ABOUT THE SURVEY
In October of 2021, Redtail Technology conducted its “Financial Planning Career Perceptions 2021” survey to learn more about the views of industry professionals and financial planning students regarding career preparation and expectations. Additionally, the survey aimed to gain a greater understanding of the certification goals by students, skillset demand for the next generation of financial planning professionals, employer outlooks, and employee retention.
Based on the data collected from the survey, Redtail set out to understand:
- If students understand what certifications/licenses they need for their careers
- How well academic programs prepare students for a financial planning career
- What the next generation of financial planners is looking for in an employer
- What employers are looking for in the next generation of financial planners
- What, if any, communication gaps exist between experienced financial professionals and incoming professionals
Redtail surveyed nearly 4,300 financial professionals and students across the United States, including 224 financial planning students from Brigham Young University-Idaho. Of the 4,257 respondents, 4,033 were financial professionals and they were split into two categories — “RIA” (Registered Investment Advisor) and “Non-RIA.” Student respondents are investigated by gender, age, ethnicity, and desired career (RIA vs non-RIA).
Considering that less than one in four CFP® (Certified Financial Planner) Professionals currently in the industry are female, the survey took this opportunity to sample the diversity within the student cohort while also asking current professionals their thoughts on diversity within the profession. The results provide a spark of hope that a more diverse professional workforce will emerge given that 60.75% of student respondents are female and more than half (56.3%) of all professional respondents (48.7% male, 47.5% female, 3.8% undisclosed) believe that the industry needs to improve recruiting and development efforts for more diverse applicants.
- Students are not quite as focused on pre-graduation certifications as professionals would like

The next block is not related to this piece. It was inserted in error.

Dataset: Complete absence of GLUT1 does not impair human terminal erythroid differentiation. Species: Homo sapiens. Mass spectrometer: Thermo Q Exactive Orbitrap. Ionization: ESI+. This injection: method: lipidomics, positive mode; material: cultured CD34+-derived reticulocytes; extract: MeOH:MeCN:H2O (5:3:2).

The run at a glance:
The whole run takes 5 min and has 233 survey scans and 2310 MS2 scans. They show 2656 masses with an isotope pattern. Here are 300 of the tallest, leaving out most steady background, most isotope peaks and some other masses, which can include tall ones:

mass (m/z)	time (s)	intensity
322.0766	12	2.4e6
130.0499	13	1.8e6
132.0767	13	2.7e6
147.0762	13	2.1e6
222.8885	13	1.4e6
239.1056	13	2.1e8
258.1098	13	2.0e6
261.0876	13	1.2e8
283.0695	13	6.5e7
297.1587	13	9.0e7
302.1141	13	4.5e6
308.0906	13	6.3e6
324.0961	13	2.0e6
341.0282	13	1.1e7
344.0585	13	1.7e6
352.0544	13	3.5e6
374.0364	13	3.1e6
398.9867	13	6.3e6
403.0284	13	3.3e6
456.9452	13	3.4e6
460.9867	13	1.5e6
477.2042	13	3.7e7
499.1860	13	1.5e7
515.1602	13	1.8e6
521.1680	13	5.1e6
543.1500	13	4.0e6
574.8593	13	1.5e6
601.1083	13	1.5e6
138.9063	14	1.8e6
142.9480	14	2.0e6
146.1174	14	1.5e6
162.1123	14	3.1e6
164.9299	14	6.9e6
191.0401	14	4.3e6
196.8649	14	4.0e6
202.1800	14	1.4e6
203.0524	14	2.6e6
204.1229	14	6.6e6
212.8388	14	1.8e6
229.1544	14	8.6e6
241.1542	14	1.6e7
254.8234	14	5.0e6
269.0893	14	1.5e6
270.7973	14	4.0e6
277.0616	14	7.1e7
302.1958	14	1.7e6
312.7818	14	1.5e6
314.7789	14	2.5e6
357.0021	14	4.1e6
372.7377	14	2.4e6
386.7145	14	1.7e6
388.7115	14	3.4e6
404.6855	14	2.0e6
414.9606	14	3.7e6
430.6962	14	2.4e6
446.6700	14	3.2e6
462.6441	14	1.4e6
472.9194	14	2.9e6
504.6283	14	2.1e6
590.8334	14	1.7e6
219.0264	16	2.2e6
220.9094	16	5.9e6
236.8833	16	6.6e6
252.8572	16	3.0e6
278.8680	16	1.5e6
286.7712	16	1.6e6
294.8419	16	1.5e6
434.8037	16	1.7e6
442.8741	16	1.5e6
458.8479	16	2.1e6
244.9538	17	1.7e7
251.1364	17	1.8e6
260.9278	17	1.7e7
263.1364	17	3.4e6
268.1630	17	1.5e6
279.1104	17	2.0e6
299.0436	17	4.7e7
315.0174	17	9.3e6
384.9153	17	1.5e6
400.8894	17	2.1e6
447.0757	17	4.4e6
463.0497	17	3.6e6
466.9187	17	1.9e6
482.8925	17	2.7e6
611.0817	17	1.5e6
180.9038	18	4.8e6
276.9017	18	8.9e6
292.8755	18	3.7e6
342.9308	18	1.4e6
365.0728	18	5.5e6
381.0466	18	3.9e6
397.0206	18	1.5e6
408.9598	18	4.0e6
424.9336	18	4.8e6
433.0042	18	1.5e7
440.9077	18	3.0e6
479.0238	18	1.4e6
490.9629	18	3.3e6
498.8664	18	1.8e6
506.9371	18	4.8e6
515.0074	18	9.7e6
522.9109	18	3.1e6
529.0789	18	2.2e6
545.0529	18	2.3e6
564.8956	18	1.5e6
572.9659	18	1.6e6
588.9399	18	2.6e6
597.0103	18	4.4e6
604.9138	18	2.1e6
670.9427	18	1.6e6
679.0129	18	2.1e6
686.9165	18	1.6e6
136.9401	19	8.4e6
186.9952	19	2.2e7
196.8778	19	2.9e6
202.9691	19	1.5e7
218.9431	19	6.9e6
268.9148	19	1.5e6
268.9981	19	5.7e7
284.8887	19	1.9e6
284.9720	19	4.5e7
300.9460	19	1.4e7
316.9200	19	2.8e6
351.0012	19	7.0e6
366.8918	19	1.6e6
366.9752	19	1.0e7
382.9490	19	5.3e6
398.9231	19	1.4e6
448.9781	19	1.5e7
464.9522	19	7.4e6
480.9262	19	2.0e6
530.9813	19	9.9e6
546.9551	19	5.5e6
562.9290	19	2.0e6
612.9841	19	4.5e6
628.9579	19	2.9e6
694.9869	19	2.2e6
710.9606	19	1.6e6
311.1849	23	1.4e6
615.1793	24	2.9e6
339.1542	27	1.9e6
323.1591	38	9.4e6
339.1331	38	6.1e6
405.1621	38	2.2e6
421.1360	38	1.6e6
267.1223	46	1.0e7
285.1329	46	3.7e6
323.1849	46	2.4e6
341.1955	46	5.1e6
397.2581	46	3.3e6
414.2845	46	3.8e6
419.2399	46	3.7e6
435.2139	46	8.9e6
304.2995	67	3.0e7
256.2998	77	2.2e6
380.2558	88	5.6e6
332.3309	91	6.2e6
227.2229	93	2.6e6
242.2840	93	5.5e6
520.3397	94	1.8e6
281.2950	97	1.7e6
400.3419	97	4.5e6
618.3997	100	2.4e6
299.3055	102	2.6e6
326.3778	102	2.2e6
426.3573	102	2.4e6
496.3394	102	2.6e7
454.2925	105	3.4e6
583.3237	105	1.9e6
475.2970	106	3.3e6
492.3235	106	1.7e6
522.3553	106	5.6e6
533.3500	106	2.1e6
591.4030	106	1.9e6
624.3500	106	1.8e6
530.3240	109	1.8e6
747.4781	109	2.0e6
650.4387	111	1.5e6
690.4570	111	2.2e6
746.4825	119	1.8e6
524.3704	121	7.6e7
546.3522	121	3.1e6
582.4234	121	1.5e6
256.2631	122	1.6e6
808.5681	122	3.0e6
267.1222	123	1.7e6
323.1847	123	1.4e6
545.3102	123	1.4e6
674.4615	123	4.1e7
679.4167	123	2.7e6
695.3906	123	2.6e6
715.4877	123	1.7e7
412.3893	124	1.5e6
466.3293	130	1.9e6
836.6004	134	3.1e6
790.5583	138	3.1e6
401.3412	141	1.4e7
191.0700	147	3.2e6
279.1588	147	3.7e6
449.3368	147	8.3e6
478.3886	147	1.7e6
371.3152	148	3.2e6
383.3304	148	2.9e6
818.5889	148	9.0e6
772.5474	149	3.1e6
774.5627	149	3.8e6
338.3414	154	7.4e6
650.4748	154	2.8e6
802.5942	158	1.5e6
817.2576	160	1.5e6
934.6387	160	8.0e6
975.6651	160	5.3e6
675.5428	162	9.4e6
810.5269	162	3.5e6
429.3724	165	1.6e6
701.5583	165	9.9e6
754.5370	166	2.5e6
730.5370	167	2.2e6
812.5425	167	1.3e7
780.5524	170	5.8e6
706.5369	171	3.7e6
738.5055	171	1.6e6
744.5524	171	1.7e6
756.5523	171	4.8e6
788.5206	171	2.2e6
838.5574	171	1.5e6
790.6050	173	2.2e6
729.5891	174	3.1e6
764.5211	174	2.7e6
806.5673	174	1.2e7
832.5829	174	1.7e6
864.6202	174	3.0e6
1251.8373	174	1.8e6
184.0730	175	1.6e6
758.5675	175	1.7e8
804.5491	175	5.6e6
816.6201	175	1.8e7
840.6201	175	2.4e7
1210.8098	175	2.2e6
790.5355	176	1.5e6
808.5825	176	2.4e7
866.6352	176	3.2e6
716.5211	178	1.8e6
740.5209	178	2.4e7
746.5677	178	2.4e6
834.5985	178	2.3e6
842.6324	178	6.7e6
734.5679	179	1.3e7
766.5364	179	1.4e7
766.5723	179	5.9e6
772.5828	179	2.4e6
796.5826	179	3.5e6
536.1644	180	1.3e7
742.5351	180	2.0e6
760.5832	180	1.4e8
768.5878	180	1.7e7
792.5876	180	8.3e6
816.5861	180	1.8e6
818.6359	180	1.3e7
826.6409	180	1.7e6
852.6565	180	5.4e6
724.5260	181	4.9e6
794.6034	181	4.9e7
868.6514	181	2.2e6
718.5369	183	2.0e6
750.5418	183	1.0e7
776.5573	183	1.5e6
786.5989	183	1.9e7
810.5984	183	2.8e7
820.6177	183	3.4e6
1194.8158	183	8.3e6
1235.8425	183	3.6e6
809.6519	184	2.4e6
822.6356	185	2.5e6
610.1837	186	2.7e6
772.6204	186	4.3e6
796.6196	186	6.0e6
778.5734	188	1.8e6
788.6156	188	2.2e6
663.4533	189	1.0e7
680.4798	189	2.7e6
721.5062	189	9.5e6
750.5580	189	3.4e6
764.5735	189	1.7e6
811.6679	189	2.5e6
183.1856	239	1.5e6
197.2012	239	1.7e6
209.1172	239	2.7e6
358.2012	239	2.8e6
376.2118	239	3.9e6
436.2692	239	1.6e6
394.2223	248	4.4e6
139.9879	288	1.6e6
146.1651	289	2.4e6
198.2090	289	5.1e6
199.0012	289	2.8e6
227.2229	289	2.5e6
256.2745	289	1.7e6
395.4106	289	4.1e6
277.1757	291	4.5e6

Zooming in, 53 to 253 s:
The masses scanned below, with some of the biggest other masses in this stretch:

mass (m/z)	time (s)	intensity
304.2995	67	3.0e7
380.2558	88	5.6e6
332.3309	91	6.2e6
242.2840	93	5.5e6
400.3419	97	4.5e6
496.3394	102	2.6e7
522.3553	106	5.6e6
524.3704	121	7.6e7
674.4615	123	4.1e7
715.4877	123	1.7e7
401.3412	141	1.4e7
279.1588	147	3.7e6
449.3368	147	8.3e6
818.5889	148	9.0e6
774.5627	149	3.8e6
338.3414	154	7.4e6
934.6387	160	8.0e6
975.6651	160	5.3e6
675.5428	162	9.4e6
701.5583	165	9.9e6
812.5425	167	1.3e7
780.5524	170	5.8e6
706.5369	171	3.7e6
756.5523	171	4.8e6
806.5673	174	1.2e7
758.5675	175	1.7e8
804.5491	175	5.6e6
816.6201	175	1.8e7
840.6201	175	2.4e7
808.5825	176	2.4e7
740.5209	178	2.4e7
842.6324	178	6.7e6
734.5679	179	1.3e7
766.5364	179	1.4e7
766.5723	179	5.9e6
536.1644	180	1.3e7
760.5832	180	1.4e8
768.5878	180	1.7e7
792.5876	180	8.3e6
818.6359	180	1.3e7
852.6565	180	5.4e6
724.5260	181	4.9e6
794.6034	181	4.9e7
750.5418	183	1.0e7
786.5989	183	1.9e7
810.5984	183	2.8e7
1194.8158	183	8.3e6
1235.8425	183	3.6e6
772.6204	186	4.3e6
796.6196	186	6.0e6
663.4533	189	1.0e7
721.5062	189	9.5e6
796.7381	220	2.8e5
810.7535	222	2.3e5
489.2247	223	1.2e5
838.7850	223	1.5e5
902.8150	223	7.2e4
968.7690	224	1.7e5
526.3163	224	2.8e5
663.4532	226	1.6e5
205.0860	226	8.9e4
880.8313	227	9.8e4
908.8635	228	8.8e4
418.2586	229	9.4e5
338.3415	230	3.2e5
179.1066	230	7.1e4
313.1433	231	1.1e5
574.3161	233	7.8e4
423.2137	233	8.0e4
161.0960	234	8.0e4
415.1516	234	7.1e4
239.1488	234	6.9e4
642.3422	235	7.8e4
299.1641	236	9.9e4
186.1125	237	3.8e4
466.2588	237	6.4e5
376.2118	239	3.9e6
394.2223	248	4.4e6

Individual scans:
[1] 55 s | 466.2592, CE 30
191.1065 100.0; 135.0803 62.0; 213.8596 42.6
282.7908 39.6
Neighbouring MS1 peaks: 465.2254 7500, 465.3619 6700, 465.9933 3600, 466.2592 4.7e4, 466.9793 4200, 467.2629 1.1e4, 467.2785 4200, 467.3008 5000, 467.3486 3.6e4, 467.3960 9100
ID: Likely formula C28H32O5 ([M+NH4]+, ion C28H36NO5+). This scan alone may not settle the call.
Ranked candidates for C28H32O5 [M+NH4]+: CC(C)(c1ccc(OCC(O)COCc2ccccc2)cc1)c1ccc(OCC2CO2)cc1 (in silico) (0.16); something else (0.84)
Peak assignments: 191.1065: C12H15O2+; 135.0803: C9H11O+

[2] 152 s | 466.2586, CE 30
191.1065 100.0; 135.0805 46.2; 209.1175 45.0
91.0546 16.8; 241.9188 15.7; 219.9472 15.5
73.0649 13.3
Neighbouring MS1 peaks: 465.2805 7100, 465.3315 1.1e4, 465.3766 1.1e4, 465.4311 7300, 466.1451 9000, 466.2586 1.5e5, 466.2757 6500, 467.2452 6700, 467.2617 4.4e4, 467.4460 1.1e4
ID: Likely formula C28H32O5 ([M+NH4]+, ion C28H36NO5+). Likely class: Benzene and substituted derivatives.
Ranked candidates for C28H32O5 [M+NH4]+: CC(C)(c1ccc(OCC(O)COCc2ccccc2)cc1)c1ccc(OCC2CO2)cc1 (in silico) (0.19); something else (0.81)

This is possibly due to the huge number of certifications and licenses on offer, what many in the industry call the “alphabet soup”, that are presented to students. This can overwhelm students and detract from a focused effort on earning the professional certifications and licenses that will be most beneficial to their careers. While the vast majority (71.2%) of current RIA professionals surveyed recommended sitting for the CFP® exam prior to graduation, less than 17% of students surveyed indicated they’d set this pre-graduation goal for themselves.
Additionally, female students showed less of an interest in CFP® certification than male students. Caucasian respondents placed emphasis on obtaining the Series 65 license well ahead of the CFP® certification and only 11% of non-Caucasian students sought to pass the CFP® exam before graduation (Asians: 28.5%, African American: 0%, Other: 8.1%).
- Academic programs are adequately preparing students for a financial planning career
More than half of professionals surveyed (57%) believe that academic programs are adequately preparing students for a financial planning career compared to the 43% of professionals who believe they are not. This may seem like an underwhelming endorsement of academic programs, but these survey results point to significant progress in the last few years. In 2018, an InvestmentNews poll found that nearly 80% of respondents felt “schools should be doing more to prepare students”.
By breaking down our survey results further, we also found that younger professionals (under age 35) are more satisfied with efforts by academic programs than older professionals (age 35+).
- Salary, company culture, and quality management are common drivers of both students’ and professionals’ perceived job satisfaction
Students and professional respondent groups agreed on the top three things they were looking for in an employer. However, the groups placed these three reasons as to why they would choose one employer over another in different orders. The majority (over 40%) of student respondents said that salary/opportunity for advancement was the main driver of job satisfaction. Perhaps the thought process was, “if we are getting paid enough, we can overlook other things that may be lacking within the firm.”